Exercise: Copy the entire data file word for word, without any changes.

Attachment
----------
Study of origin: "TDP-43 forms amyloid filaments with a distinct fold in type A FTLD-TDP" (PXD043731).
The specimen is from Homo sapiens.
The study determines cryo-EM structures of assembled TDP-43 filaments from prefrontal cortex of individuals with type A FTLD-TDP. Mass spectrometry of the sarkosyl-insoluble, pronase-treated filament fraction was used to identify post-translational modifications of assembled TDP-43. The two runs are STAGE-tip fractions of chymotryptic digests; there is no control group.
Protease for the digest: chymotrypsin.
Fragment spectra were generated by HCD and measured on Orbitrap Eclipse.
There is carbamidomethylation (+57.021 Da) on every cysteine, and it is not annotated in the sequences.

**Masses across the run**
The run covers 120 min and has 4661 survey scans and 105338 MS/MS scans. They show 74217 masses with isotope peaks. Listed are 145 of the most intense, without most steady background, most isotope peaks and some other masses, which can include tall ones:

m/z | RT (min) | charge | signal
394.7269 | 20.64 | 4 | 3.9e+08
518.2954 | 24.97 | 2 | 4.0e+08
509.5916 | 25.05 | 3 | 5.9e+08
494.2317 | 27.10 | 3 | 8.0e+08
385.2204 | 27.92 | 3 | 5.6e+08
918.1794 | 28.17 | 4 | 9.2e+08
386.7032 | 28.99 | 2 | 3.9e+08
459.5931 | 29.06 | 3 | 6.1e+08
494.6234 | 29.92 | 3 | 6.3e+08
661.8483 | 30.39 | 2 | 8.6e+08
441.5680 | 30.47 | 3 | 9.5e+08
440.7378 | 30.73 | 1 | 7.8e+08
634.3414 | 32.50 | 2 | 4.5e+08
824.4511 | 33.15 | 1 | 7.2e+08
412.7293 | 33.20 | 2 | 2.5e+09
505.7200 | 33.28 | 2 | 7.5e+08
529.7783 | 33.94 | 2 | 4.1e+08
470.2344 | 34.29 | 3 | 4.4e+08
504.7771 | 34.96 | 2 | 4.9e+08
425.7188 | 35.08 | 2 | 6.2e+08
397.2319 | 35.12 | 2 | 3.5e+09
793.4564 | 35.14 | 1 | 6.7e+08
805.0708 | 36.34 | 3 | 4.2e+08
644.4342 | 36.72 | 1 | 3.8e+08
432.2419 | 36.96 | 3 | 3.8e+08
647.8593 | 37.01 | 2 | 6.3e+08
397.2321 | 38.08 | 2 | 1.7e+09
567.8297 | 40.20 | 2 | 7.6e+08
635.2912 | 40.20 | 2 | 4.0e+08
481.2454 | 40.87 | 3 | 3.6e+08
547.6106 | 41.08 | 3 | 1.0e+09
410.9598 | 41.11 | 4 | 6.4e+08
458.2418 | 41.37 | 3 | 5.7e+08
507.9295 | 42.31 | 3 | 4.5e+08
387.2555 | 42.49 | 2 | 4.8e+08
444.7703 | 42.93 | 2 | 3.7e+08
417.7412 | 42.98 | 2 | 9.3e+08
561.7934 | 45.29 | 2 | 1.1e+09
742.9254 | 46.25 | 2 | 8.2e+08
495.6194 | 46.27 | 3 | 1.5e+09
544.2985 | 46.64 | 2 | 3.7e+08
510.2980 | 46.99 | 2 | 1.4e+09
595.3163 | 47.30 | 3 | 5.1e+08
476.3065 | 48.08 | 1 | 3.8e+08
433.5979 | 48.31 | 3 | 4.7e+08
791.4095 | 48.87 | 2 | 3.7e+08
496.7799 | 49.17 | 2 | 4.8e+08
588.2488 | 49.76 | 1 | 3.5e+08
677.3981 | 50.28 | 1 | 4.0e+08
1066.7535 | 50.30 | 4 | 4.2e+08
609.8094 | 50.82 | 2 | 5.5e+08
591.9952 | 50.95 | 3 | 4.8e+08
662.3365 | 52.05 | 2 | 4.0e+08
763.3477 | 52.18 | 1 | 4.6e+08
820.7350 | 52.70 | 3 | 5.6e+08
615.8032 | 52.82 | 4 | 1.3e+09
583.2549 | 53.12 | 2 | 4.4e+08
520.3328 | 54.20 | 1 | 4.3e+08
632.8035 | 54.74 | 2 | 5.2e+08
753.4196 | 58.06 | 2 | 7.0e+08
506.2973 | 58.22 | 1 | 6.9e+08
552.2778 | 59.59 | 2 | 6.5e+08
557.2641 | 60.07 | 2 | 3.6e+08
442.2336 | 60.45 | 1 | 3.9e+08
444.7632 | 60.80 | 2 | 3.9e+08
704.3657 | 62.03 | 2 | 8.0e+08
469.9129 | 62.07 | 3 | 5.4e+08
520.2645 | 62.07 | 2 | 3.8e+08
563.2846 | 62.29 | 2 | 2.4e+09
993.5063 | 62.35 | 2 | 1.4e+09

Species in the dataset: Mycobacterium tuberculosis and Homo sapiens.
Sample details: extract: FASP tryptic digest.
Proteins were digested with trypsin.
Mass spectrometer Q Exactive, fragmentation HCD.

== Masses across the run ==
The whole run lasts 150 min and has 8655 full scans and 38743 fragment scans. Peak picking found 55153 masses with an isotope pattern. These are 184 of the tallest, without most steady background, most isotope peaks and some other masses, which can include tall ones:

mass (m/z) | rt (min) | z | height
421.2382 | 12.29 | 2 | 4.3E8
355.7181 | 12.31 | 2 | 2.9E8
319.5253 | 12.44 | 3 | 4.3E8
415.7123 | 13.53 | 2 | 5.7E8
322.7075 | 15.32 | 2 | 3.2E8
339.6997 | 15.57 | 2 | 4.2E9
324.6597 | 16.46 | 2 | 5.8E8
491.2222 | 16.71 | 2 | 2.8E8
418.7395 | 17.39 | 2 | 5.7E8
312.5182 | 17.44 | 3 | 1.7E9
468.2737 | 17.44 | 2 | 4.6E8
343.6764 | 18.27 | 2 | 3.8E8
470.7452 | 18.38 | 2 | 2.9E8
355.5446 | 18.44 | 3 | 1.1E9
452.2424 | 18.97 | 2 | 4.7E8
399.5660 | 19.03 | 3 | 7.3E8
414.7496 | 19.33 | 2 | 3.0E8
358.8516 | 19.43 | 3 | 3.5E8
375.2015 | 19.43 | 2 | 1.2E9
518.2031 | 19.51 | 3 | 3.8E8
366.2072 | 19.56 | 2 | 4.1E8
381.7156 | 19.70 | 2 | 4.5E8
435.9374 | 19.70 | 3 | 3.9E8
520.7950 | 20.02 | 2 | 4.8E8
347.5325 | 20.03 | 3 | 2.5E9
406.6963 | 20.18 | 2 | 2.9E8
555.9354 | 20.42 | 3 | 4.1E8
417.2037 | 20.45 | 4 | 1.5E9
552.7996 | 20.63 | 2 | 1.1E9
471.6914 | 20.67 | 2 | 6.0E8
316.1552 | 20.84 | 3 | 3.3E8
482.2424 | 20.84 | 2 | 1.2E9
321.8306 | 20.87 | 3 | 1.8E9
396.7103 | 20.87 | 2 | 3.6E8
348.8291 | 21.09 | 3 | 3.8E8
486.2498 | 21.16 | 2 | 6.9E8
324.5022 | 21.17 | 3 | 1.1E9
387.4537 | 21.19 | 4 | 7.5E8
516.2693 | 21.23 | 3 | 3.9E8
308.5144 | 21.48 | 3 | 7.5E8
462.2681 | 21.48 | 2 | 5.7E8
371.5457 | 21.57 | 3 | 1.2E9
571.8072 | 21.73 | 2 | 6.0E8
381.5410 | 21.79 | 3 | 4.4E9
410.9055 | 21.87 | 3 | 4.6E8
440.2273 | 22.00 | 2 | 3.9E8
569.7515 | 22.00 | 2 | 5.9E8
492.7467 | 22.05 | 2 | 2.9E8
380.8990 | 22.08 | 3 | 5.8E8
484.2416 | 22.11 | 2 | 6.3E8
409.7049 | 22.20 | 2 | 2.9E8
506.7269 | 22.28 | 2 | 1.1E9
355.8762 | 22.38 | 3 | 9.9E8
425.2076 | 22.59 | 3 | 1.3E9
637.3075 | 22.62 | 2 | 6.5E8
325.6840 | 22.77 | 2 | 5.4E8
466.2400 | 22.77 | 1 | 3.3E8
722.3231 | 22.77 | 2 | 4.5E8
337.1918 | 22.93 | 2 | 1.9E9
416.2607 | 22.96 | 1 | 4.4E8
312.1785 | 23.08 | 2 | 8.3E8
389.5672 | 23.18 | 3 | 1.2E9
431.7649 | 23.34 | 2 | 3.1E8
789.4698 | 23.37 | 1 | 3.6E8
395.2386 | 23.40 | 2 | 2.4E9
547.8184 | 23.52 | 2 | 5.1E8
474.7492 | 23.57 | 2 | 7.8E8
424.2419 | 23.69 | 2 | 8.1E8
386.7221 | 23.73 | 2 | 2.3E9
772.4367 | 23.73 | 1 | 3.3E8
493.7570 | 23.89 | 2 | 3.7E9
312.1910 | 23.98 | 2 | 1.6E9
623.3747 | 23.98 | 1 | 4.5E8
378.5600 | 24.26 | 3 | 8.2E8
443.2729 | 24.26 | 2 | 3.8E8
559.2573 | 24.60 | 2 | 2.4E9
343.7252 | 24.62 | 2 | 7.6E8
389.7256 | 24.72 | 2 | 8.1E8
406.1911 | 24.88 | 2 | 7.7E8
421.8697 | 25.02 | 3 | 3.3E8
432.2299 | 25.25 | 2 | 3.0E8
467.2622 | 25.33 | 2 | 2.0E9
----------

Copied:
Study of origin: "TDP-43 forms amyloid filaments with a distinct fold in type A FTLD-TDP" (PXD043731).
The specimen is from Homo sapiens.
The study determines cryo-EM structures of assembled TDP-43 filaments from prefrontal cortex of individuals with type A FTLD-TDP. Mass spectrometry of the sarkosyl-insoluble, pronase-treated filament fraction was used to identify post-translational modifications of assembled TDP-43. The two runs are STAGE-tip fractions of chymotryptic digests; there is no control group.
Protease for the digest: chymotrypsin.
Fragment spectra were generated by HCD and measured on Orbitrap Eclipse.
There is carbamidomethylation (+57.021 Da) on every cysteine, and it is not annotated in the sequences.

**Masses across the run**
The run covers 120 min and has 4661 survey scans and 105338 MS/MS scans. They show 74217 masses with isotope peaks. Listed are 145 of the most intense, without most steady background, most isotope peaks and some other masses, which can include tall ones:

m/z | RT (min) | charge | signal
394.7269 | 20.64 | 4 | 3.9e+08
518.2954 | 24.97 | 2 | 4.0e+08
509.5916 | 25.05 | 3 | 5.9e+08
494.2317 | 27.10 | 3 | 8.0e+08
385.2204 | 27.92 | 3 | 5.6e+08
918.1794 | 28.17 | 4 | 9.2e+08
386.7032 | 28.99 | 2 | 3.9e+08
459.5931 | 29.06 | 3 | 6.1e+08
494.6234 | 29.92 | 3 | 6.3e+08
661.8483 | 30.39 | 2 | 8.6e+08
441.5680 | 30.47 | 3 | 9.5e+08
440.7378 | 30.73 | 1 | 7.8e+08
634.3414 | 32.50 | 2 | 4.5e+08
824.4511 | 33.15 | 1 | 7.2e+08
412.7293 | 33.20 | 2 | 2.5e+09
505.7200 | 33.28 | 2 | 7.5e+08
529.7783 | 33.94 | 2 | 4.1e+08
470.2344 | 34.29 | 3 | 4.4e+08
504.7771 | 34.96 | 2 | 4.9e+08
425.7188 | 35.08 | 2 | 6.2e+08
397.2319 | 35.12 | 2 | 3.5e+09
793.4564 | 35.14 | 1 | 6.7e+08
805.0708 | 36.34 | 3 | 4.2e+08
644.4342 | 36.72 | 1 | 3.8e+08
432.2419 | 36.96 | 3 | 3.8e+08
647.8593 | 37.01 | 2 | 6.3e+08
397.2321 | 38.08 | 2 | 1.7e+09
567.8297 | 40.20 | 2 | 7.6e+08
635.2912 | 40.20 | 2 | 4.0e+08
481.2454 | 40.87 | 3 | 3.6e+08
547.6106 | 41.08 | 3 | 1.0e+09
410.9598 | 41.11 | 4 | 6.4e+08
458.2418 | 41.37 | 3 | 5.7e+08
507.9295 | 42.31 | 3 | 4.5e+08
387.2555 | 42.49 | 2 | 4.8e+08
444.7703 | 42.93 | 2 | 3.7e+08
417.7412 | 42.98 | 2 | 9.3e+08
561.7934 | 45.29 | 2 | 1.1e+09
742.9254 | 46.25 | 2 | 8.2e+08
495.6194 | 46.27 | 3 | 1.5e+09
544.2985 | 46.64 | 2 | 3.7e+08
510.2980 | 46.99 | 2 | 1.4e+09
595.3163 | 47.30 | 3 | 5.1e+08
476.3065 | 48.08 | 1 | 3.8e+08
433.5979 | 48.31 | 3 | 4.7e+08
791.4095 | 48.87 | 2 | 3.7e+08
496.7799 | 49.17 | 2 | 4.8e+08
588.2488 | 49.76 | 1 | 3.5e+08
677.3981 | 50.28 | 1 | 4.0e+08
1066.7535 | 50.30 | 4 | 4.2e+08
609.8094 | 50.82 | 2 | 5.5e+08
591.9952 | 50.95 | 3 | 4.8e+08
662.3365 | 52.05 | 2 | 4.0e+08
763.3477 | 52.18 | 1 | 4.6e+08
820.7350 | 52.70 | 3 | 5.6e+08
615.8032 | 52.82 | 4 | 1.3e+09
583.2549 | 53.12 | 2 | 4.4e+08
520.3328 | 54.20 | 1 | 4.3e+08
632.8035 | 54.74 | 2 | 5.2e+08
753.4196 | 58.06 | 2 | 7.0e+08
506.2973 | 58.22 | 1 | 6.9e+08
552.2778 | 59.59 | 2 | 6.5e+08
557.2641 | 60.07 | 2 | 3.6e+08
442.2336 | 60.45 | 1 | 3.9e+08
444.7632 | 60.80 | 2 | 3.9e+08
704.3657 | 62.03 | 2 | 8.0e+08
469.9129 | 62.07 | 3 | 5.4e+08
520.2645 | 62.07 | 2 | 3.8e+08
563.2846 | 62.29 | 2 | 2.4e+09
993.5063 | 62.35 | 2 | 1.4e+09

Species in the dataset: Mycobacterium tuberculosis and Homo sapiens.
Sample details: extract: FASP tryptic digest.
Proteins were digested with trypsin.
Mass spectrometer Q Exactive, fragmentation HCD.

== Masses across the run ==
The whole run lasts 150 min and has 8655 full scans and 38743 fragment scans. Peak picking found 55153 masses with an isotope pattern. These are 184 of the tallest, without most steady background, most isotope peaks and some other masses, which can include tall ones:

mass (m/z) | rt (min) | z | height
421.2382 | 12.29 | 2 | 4.3E8
355.7181 | 12.31 | 2 | 2.9E8
319.5253 | 12.44 | 3 | 4.3E8
415.7123 | 13.53 | 2 | 5.7E8
322.7075 | 15.32 | 2 | 3.2E8
339.6997 | 15.57 | 2 | 4.2E9
324.6597 | 16.46 | 2 | 5.8E8
491.2222 | 16.71 | 2 | 2.8E8
418.7395 | 17.39 | 2 | 5.7E8
312.5182 | 17.44 | 3 | 1.7E9
468.2737 | 17.44 | 2 | 4.6E8
343.6764 | 18.27 | 2 | 3.8E8
470.7452 | 18.38 | 2 | 2.9E8
355.5446 | 18.44 | 3 | 1.1E9
452.2424 | 18.97 | 2 | 4.7E8
399.5660 | 19.03 | 3 | 7.3E8
414.7496 | 19.33 | 2 | 3.0E8
358.8516 | 19.43 | 3 | 3.5E8
375.2015 | 19.43 | 2 | 1.2E9
518.2031 | 19.51 | 3 | 3.8E8
366.2072 | 19.56 | 2 | 4.1E8
381.7156 | 19.70 | 2 | 4.5E8
435.9374 | 19.70 | 3 | 3.9E8
520.7950 | 20.02 | 2 | 4.8E8
347.5325 | 20.03 | 3 | 2.5E9
406.6963 | 20.18 | 2 | 2.9E8
555.9354 | 20.42 | 3 | 4.1E8
417.2037 | 20.45 | 4 | 1.5E9
552.7996 | 20.63 | 2 | 1.1E9
471.6914 | 20.67 | 2 | 6.0E8
316.1552 | 20.84 | 3 | 3.3E8
482.2424 | 20.84 | 2 | 1.2E9
321.8306 | 20.87 | 3 | 1.8E9
396.7103 | 20.87 | 2 | 3.6E8
348.8291 | 21.09 | 3 | 3.8E8
486.2498 | 21.16 | 2 | 6.9E8
324.5022 | 21.17 | 3 | 1.1E9
387.4537 | 21.19 | 4 | 7.5E8
516.2693 | 21.23 | 3 | 3.9E8
308.5144 | 21.48 | 3 | 7.5E8
462.2681 | 21.48 | 2 | 5.7E8
371.5457 | 21.57 | 3 | 1.2E9
571.8072 | 21.73 | 2 | 6.0E8
381.5410 | 21.79 | 3 | 4.4E9
410.9055 | 21.87 | 3 | 4.6E8
440.2273 | 22.00 | 2 | 3.9E8
569.7515 | 22.00 | 2 | 5.9E8
492.7467 | 22.05 | 2 | 2.9E8
380.8990 | 22.08 | 3 | 5.8E8
484.2416 | 22.11 | 2 | 6.3E8
409.7049 | 22.20 | 2 | 2.9E8
506.7269 | 22.28 | 2 | 1.1E9
355.8762 | 22.38 | 3 | 9.9E8
425.2076 | 22.59 | 3 | 1.3E9
637.3075 | 22.62 | 2 | 6.5E8
325.6840 | 22.77 | 2 | 5.4E8
466.2400 | 22.77 | 1 | 3.3E8
722.3231 | 22.77 | 2 | 4.5E8
337.1918 | 22.93 | 2 | 1.9E9
416.2607 | 22.96 | 1 | 4.4E8
312.1785 | 23.08 | 2 | 8.3E8
389.5672 | 23.18 | 3 | 1.2E9
431.7649 | 23.34 | 2 | 3.1E8
789.4698 | 23.37 | 1 | 3.6E8
395.2386 | 23.40 | 2 | 2.4E9
547.8184 | 23.52 | 2 | 5.1E8
474.7492 | 23.57 | 2 | 7.8E8
424.2419 | 23.69 | 2 | 8.1E8
386.7221 | 23.73 | 2 | 2.3E9
772.4367 | 23.73 | 1 | 3.3E8
493.7570 | 23.89 | 2 | 3.7E9
312.1910 | 23.98 | 2 | 1.6E9
623.3747 | 23.98 | 1 | 4.5E8
378.5600 | 24.26 | 3 | 8.2E8
443.2729 | 24.26 | 2 | 3.8E8
559.2573 | 24.60 | 2 | 2.4E9
343.7252 | 24.62 | 2 | 7.6E8
389.7256 | 24.72 | 2 | 8.1E8
406.1911 | 24.88 | 2 | 7.7E8
421.8697 | 25.02 | 3 | 3.3E8
432.2299 | 25.25 | 2 | 3.0E8
467.2622 | 25.33 | 2 | 2.0E9